The Internship Ceiling


Sunday, July 14th 2019, 6:40pm

There’s an invisible ceiling at the top of all jobs, some point where you aren’t learning or your career isn’t advancing as fast as you hoped for. Most companies have a plan for this. They promote, incentivize, and hand out larger opportunities as needed. They have to or they lose their employees, but there’s no need for a system of advancement for interns, employees who aren’t going to be there for the long haul anyways.

As an intern, joining a new company is terrifying, you’re tossed into the middle of an unfamiliar world and you need to learn really fast while trying to exceed your co-workers’ expectations. The first month of an internship most concentrated learning environment I’ve ever experienced, but eventually tapers off. You’ll have learned the technology the company uses, figured out the language they speak, and you’ll begin to learn at a lower rate.

This happens to full-time engineers of course, but it happens far sooner to interns simply because we aren’t there long enough and the work given to us reflects that. No matter how great we are as software developers, we can’t be given long term, important projects because we’ll be gone in a few months.

I’m not going to advocate that the company does anything to fix this problem for interns. It’s enough of an opportunity to be given the chance to work as a developer, and the vast majority of interns won’t even get close to this ceiling. But some of us will, and instead of being handed advancement, we need to actively seek out opportunities to maximize the few short months we have.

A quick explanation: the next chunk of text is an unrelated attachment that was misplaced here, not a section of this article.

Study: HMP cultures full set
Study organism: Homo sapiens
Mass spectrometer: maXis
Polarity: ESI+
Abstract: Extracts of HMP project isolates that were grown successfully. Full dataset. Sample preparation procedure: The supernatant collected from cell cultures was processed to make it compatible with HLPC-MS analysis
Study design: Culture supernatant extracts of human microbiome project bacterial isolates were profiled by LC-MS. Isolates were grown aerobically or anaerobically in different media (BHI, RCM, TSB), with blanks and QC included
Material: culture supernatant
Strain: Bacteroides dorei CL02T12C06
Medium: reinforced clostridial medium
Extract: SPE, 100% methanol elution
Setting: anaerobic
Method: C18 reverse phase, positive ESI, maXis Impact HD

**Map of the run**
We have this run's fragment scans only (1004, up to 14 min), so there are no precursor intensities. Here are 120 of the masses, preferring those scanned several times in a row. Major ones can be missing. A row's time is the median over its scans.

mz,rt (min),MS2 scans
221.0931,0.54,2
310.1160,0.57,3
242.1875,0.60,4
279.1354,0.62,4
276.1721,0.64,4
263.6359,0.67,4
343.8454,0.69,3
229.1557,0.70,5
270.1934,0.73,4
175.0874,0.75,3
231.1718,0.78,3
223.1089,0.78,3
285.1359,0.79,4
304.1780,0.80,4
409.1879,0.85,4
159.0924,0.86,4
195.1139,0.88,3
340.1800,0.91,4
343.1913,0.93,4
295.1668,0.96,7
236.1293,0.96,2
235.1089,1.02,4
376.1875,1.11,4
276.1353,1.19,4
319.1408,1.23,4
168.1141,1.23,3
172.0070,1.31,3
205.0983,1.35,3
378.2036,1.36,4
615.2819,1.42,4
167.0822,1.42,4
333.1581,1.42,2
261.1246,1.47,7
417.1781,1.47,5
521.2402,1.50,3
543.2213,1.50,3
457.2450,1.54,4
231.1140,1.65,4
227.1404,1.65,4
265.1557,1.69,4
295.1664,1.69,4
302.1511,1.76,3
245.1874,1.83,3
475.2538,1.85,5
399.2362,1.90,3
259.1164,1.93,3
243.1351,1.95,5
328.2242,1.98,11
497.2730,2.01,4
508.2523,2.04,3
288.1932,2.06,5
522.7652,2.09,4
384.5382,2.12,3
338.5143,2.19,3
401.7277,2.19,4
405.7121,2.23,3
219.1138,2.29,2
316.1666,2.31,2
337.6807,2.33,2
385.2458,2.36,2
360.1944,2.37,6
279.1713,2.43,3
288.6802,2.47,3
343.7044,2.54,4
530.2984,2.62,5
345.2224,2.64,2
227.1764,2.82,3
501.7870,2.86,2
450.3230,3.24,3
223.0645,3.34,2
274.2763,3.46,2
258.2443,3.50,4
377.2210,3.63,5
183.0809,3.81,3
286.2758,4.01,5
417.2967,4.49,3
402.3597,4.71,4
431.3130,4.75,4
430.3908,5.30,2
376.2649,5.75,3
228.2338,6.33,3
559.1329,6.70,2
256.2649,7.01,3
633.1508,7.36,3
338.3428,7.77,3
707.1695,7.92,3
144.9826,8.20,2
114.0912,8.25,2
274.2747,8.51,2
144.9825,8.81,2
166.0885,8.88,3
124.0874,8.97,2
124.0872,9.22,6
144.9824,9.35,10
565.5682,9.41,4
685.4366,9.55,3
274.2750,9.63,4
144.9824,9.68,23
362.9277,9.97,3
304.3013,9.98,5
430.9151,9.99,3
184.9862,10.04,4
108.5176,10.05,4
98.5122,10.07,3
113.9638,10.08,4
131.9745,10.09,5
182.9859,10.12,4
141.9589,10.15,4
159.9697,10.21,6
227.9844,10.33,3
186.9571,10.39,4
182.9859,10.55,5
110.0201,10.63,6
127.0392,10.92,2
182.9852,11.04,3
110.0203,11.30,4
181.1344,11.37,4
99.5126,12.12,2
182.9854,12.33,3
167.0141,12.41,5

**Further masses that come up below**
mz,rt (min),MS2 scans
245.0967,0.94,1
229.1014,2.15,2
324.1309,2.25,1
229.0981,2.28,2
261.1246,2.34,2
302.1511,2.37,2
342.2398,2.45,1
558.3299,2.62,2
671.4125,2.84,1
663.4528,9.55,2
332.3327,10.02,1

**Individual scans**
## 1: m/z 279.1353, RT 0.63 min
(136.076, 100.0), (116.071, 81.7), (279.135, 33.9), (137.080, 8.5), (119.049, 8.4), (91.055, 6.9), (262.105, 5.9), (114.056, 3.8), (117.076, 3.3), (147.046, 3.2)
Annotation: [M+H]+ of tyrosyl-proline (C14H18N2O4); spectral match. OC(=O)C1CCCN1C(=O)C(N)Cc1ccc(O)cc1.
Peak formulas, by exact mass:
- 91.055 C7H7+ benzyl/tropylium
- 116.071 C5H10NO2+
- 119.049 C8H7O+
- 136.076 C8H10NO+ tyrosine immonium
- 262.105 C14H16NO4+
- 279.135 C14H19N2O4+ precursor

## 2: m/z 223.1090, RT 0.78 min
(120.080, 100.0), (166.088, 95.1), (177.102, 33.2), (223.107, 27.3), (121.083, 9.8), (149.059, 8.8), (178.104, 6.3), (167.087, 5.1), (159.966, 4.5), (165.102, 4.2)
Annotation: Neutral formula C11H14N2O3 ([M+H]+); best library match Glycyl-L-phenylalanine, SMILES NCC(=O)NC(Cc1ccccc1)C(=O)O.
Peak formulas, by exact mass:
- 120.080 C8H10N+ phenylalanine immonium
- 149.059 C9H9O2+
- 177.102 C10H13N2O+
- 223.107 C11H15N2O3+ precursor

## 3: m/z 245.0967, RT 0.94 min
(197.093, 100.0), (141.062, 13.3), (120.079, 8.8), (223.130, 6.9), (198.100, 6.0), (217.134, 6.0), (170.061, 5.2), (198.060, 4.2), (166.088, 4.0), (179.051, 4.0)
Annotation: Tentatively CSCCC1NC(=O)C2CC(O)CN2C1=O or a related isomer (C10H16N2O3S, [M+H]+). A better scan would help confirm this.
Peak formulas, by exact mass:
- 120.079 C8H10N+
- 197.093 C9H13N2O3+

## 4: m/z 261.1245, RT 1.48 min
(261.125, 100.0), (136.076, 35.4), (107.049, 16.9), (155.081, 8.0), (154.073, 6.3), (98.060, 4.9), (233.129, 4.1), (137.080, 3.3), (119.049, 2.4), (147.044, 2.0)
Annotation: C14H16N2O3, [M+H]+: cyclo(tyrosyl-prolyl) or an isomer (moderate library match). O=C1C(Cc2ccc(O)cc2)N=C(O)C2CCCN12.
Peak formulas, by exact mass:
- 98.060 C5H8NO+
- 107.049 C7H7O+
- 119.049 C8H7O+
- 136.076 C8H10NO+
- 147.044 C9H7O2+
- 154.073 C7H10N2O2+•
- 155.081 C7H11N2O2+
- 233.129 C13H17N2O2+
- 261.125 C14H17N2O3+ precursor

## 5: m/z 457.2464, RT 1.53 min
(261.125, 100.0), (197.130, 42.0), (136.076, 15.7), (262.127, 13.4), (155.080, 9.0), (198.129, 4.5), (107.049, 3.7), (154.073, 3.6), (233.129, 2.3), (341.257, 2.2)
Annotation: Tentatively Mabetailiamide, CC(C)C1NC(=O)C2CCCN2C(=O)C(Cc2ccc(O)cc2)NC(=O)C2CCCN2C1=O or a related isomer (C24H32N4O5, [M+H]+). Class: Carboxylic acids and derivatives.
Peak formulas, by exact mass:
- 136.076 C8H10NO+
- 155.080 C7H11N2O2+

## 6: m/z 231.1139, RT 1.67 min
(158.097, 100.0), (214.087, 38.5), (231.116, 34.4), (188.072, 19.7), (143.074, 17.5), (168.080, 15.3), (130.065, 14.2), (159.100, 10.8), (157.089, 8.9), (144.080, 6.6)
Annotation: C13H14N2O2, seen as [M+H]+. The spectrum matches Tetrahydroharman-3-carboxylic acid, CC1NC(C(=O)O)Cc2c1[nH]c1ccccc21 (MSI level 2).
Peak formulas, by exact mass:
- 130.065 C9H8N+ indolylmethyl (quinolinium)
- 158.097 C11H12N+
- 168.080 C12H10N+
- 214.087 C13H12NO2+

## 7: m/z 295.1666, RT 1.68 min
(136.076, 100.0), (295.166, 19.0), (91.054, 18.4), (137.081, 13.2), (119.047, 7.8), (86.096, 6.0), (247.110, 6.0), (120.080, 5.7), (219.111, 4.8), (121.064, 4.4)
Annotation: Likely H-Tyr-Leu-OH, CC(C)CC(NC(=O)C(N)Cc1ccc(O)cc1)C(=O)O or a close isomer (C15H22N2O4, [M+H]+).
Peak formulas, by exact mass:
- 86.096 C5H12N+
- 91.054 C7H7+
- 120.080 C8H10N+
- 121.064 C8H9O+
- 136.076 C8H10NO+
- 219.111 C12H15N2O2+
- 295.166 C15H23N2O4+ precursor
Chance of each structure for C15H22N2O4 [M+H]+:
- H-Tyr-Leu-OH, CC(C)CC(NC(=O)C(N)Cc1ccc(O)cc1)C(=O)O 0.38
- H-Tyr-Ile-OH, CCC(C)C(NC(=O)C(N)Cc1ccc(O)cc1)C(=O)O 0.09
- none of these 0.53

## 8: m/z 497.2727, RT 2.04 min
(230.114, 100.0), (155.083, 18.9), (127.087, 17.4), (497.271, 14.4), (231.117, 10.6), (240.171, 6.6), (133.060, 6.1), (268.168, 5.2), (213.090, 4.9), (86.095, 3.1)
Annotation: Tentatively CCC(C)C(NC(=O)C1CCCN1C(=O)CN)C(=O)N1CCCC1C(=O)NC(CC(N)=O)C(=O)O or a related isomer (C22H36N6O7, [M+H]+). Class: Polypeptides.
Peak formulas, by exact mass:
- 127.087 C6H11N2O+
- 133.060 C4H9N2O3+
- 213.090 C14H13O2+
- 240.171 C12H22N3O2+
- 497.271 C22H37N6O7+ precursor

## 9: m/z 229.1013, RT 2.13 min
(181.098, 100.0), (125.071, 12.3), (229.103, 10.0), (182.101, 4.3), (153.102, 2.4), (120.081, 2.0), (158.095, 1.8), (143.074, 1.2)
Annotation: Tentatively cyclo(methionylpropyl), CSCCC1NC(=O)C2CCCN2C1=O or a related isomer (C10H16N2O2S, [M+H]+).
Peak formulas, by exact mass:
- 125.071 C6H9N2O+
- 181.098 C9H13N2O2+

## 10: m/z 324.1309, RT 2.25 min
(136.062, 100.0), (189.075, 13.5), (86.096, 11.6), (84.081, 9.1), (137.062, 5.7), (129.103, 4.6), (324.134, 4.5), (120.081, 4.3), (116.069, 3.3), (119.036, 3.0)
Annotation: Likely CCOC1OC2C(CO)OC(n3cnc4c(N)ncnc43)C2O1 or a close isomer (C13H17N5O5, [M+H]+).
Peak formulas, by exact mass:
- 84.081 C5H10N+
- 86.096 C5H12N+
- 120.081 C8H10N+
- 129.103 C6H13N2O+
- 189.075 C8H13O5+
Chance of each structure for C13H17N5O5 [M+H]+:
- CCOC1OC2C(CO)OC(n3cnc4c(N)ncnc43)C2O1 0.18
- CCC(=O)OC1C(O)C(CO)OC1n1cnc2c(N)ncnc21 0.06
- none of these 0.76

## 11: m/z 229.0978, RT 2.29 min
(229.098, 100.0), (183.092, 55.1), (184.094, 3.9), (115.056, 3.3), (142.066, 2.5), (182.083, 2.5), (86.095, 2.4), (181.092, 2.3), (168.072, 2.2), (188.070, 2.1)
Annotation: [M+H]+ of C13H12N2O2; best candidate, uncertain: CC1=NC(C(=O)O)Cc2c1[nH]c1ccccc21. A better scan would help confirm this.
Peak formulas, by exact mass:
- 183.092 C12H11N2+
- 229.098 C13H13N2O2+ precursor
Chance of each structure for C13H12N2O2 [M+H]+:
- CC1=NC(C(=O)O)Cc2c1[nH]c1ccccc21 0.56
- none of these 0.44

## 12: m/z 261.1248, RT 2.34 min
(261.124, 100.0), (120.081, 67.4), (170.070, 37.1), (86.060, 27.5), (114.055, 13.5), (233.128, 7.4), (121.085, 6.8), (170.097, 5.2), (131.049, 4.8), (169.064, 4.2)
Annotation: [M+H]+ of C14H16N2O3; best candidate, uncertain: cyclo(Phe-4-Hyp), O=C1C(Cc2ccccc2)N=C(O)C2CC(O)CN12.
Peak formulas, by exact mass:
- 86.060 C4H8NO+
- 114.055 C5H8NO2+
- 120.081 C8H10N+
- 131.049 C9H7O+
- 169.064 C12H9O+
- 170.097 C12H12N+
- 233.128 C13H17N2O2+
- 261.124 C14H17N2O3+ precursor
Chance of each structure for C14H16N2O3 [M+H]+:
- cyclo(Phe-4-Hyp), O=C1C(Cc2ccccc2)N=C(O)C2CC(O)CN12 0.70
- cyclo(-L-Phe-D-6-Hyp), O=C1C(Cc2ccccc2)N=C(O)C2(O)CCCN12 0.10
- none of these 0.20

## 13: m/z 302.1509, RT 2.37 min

Three months in and I’ve hit this point at my current internship. I still love it but I notice that I feel comfortable and nearly complacent, so I set out to fix that. I started by seeking out new responsibilities as a developer. I sought out production access, asked to be put on call, and found larger projects to take on. Even if your company won’t let you do all of this, there’s no risk in asking. As my current manager told me when shutting down my dreams of being on-call: “I’ll ask my manager anyways, so you’ll get brownie points at least.”

Next, I’ve been trying to expand my learning past development. I’ve been pushing to sit in on interviews, joining different trainings, and working to understand the organizational dynamics of my company. What’s important is that I’m still learning and pushing myself even if the company I work for has no formal paths for advancement as an intern.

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